Insight - A buyout bid cast in uncertainty

Sarath is the latest Asian energy billionaire to invest in technology-linked assets, joining the likes of Mukesh Ambani (pic) and Gautam Adani.

SARATH Ratanavadi, Thailand’s second-richest man, is trying to diversify his empire with a bold bet on digital technology that may cost as much as US$17bil (RM70bil).

He’ll have to do more to convince skeptics that the math adds up.

While shares of Sarath’s Gulf Energy Development Pcl have climbed 4.6% since the company proposed buying control of Thailand’s biggest wireless operator and its parent on Monday, some analysts and investors are worried the cost of added debt won’t be worth the payoff.

The acquisitions would combine a group spanning power plants, ports and toll roads with telecom companies that specialise in digital services.

“Gulf may know how to create the synergy, but some investors still haven’t seen this, ” said Prapas Tonpibulsak, chief investment officer at Talis Asset Management in Bangkok, which doesn’t own Gulf Energy shares.

“Gulf’s debt will jump substantially.”

The Bangkok-based conglomerate, controlled by the 56-year-old Sarath and his family, this week offered to purchase about 81% of Intouch Holdings Pcl that it doesn’t already own in a deal amounting to 169 billion baht (US$5.4bil).

Subject to securing at least 50% of Intouch, the group will also tender for 100% of Advanced Info Service Pcl, the wireless service.

For the latter deal, it will need an additional 365 billion baht. Gulf Energy’s net debt almost doubled to 120 billion baht last year, according to data compiled by Bloomberg.

Sarath is the latest Asian energy billionaire to invest in technology-linked assets, joining the likes of Mukesh Ambani and Gautam Adani.

The Thai tycoon founded Gulf Energy in 2011 after working in the industry for more than a decade as a professional.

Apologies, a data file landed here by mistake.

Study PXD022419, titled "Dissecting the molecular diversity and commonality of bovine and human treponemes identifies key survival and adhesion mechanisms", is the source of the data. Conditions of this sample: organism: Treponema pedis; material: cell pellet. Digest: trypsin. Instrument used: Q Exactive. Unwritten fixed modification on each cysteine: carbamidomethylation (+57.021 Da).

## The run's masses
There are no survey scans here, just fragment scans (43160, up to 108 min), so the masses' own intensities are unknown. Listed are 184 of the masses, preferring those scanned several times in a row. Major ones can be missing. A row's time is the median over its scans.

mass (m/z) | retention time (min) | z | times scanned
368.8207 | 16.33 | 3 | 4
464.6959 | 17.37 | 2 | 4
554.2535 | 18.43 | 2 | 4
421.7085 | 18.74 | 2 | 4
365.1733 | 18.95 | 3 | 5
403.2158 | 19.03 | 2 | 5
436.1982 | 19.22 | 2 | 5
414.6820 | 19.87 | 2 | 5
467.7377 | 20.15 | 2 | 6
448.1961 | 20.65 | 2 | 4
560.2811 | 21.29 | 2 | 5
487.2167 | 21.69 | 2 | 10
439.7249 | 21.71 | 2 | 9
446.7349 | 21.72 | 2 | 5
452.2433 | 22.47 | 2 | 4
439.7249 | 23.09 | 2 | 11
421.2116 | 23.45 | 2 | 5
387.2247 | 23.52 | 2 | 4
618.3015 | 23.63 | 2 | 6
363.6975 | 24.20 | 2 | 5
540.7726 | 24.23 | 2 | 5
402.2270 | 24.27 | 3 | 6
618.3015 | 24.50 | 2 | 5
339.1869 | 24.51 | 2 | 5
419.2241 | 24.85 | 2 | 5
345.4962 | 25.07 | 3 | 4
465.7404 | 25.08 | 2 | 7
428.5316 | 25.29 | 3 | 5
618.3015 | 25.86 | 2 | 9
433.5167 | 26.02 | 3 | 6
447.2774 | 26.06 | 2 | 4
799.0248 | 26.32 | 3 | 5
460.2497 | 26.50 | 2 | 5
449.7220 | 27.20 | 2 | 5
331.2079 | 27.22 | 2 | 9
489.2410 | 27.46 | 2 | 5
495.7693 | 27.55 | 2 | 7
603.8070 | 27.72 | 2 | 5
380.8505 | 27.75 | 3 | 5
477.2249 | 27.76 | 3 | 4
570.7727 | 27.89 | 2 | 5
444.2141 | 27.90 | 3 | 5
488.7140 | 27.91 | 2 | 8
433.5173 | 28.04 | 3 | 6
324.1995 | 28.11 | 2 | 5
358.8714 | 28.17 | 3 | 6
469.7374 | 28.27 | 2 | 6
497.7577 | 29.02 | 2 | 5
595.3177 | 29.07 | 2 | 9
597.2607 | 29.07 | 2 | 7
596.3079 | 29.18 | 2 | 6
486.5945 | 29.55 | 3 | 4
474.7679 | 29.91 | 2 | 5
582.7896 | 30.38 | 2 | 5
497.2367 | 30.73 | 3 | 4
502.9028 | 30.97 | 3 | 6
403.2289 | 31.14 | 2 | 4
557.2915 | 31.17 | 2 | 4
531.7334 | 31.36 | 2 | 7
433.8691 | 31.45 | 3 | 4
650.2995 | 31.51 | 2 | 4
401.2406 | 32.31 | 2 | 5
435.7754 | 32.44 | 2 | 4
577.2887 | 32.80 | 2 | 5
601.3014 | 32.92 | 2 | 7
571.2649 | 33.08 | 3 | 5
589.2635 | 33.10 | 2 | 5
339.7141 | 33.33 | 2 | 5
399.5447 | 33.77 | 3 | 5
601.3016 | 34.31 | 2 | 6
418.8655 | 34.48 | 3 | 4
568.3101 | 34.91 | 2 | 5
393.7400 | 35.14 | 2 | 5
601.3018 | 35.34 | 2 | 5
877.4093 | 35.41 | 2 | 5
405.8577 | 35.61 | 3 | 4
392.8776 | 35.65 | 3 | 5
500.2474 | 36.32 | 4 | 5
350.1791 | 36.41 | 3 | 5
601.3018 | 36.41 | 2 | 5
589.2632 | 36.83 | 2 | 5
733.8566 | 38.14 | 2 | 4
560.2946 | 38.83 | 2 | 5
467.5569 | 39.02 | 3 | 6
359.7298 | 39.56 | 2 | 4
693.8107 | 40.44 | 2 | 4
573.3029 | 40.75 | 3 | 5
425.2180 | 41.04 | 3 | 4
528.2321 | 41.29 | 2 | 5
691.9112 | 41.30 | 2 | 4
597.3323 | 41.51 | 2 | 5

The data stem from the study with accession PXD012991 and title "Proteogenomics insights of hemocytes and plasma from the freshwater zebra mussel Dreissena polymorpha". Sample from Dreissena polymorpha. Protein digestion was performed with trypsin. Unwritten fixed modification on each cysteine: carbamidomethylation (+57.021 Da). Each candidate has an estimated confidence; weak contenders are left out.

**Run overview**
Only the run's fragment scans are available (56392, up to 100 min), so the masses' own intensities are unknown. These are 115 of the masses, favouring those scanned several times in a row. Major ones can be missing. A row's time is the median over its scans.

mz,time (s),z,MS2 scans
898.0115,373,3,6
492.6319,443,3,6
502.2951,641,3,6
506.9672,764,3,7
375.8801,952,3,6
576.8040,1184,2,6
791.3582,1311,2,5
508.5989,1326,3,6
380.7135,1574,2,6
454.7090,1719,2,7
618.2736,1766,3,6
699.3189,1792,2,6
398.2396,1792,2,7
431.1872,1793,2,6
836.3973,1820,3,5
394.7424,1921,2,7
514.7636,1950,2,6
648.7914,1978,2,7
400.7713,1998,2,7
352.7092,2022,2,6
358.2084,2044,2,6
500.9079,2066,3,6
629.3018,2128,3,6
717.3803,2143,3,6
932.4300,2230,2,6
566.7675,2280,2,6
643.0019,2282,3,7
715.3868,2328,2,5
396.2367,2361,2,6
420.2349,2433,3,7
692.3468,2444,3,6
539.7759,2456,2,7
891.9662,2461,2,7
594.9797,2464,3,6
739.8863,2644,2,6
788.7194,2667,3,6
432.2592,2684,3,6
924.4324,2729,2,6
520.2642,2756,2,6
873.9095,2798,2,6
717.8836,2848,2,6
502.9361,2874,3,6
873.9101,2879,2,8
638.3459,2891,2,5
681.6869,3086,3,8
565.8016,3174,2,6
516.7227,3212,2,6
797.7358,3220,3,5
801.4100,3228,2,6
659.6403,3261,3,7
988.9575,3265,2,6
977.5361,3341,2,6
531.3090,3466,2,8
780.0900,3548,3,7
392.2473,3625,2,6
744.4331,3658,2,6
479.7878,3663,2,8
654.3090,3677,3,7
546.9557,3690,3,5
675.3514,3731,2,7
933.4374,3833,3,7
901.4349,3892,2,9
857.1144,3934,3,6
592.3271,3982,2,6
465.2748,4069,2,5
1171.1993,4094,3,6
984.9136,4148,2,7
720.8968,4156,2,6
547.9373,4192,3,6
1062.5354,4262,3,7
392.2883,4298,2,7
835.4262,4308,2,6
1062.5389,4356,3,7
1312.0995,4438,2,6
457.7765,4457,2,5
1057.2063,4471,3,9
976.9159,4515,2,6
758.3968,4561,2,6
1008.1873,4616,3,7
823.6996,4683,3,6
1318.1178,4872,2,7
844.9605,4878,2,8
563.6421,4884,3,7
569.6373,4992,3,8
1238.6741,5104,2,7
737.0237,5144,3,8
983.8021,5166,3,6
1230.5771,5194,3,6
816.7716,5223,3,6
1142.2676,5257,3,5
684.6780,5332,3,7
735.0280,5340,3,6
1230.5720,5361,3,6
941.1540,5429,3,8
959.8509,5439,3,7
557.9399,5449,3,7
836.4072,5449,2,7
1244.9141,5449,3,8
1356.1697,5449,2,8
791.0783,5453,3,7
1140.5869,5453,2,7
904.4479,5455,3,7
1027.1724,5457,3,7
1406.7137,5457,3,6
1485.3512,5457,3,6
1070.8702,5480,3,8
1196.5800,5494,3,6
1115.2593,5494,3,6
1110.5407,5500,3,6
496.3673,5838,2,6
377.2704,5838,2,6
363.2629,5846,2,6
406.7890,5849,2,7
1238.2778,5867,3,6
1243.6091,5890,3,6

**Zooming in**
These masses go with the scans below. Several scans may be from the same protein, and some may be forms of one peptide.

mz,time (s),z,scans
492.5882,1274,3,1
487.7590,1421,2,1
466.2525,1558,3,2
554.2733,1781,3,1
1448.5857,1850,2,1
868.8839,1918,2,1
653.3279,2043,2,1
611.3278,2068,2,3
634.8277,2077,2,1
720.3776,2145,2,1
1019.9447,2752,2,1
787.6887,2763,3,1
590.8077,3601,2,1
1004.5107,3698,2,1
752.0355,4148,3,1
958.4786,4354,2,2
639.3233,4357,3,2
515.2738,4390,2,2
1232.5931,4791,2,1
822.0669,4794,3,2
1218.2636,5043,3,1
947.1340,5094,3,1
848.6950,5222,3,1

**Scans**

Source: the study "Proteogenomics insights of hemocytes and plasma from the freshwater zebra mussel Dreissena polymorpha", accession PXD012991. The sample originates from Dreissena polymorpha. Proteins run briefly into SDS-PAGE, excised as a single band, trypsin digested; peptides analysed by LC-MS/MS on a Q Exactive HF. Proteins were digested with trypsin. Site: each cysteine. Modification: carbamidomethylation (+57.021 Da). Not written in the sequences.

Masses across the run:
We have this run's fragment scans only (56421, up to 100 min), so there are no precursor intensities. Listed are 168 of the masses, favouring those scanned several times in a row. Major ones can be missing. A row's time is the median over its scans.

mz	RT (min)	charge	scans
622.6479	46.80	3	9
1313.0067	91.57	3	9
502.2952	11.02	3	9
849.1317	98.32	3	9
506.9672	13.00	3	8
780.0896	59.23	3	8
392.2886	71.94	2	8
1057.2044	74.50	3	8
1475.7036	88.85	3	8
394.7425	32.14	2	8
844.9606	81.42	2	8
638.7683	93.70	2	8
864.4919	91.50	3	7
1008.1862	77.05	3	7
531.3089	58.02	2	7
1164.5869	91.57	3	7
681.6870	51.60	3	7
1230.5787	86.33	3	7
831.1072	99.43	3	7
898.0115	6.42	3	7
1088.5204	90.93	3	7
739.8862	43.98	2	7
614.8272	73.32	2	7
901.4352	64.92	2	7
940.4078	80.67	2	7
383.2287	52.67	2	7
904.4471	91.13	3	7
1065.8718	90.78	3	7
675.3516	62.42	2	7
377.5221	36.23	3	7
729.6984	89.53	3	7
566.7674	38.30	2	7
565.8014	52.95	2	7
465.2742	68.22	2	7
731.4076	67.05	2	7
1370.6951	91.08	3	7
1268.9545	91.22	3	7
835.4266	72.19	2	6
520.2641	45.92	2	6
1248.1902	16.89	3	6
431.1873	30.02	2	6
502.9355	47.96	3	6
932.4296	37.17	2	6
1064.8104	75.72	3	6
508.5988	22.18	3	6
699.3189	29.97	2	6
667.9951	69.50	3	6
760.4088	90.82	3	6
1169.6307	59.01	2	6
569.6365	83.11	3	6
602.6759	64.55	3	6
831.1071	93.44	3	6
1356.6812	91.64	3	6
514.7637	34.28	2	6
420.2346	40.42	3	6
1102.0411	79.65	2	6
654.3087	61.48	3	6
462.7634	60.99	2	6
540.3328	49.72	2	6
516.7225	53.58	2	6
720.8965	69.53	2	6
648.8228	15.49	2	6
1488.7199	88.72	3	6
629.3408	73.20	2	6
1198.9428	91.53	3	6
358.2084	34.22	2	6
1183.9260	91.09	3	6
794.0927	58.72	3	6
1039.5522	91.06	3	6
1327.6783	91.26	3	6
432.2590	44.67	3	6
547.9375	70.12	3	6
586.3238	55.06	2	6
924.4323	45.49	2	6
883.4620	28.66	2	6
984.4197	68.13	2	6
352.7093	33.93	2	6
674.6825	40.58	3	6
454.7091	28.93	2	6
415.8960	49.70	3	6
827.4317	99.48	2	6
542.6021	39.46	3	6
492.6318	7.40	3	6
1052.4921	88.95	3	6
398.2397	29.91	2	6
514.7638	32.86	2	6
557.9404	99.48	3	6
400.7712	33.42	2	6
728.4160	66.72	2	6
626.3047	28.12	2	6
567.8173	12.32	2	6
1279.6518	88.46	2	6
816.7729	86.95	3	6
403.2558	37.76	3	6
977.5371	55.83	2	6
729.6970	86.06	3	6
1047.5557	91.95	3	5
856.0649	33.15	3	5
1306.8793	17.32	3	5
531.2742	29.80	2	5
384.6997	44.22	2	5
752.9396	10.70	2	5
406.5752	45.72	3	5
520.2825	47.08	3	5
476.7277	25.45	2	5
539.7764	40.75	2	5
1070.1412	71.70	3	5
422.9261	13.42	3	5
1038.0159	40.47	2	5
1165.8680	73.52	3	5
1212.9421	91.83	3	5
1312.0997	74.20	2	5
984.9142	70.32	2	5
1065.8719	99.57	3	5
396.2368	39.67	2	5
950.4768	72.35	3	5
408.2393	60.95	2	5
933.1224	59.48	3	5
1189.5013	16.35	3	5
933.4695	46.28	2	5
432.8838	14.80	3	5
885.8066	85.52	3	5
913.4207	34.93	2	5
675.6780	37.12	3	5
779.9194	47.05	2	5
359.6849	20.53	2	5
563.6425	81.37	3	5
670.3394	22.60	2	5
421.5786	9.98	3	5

Since listing in 2017, the company has diversified into deep-sea ports and tollways and expanded into Vietnam, Oman and Germany with power projects. Sarath’s net worth is US$9.3bil, according to the Bloomberg Billionaires Index.

In an April 19 statement sparse on details, Gulf Energy said the acquisitions will generate long-term benefits and cash flows.

It also said it will fund the two with internal cash and debt, and that it has already secured about 160 billion baht of loans. Shareholders will meet June 25 to consider the proposals.

Adding Intouch, a holding company with presence in telecommunications, satellites and e-commerce, will allow Gulf Energy ride the digital business with the post-pandemic era set to accelerate automation and work from home, said Smith Banomyong, Gulf Energy’s chief of asset management and investment, who discussed the bids on April 19 in Bangkok on behalf of Sarath.

“We have seen a lot of businesses have been disrupted by digital transformation and it will continue to be the order in the future, ” Smith said.

Suwat Sinsadok, an analyst at Finansia Syrus Securities Pcl in Bangkok, shared that optimism.

He said power producers one day will be able to directly sell electricity to businesses and retail customers.

Advanced Info’s 40 million users could be a ready audience, he added.

Sarath “has an aggressive vision to build Gulf Energy as the region’s top infrastructure company, ” Suwat said.

“The world in the future is about convergence, platform and big data. Gulf probably envisions that so it needs platforms and customer base.”

Gulf Energy’s proposed offer of 122.86 baht apiece for Advanced Info’s shares – a 30% discount to its current price – means the bid is unlikely to attract current shareholders, according to SCB Securities Co.

The buyout bid also casts uncertainty over the eventual shareholding structure of Advanced Info, Fitch Ratings said.

The rating company is likely to place the mobile phone operator’s on “watch” should the transaction lead to an eventual buyout, it said.

Talis Asset’s Prapas said that while debt is a concern, the dividend yield of 3.9% from Intouch will be sufficient to cover Gulf Energy’s additional borrowings to finance the acquisition.

Gulf Energy’s interest cost for new loans would be no more than 3%, according to Smith.

Smith’s argument for a digital future didn’t convince Kaushal Ladha, an analyst at Maybank Kim Eng Securities (Thailand) Pcl.

He said there’s a lack of clear synergy between energy and telecommunications, and the cost of raising debt for the acquisition at 2% to 3% compared to Intouch’s dividend yield would mean “marginal value add” for Gulf Energy.

“Gulf’s Intouch tender offer is a big surprise, ” said Ladha, who has cut his rating on the stock hold from buy. “We are very cautious. We need a clear picture of the latest deal.” — Bloomberg

Anuchit Nguyen writes for Bloomberg. The views expressed here are the writer’s own.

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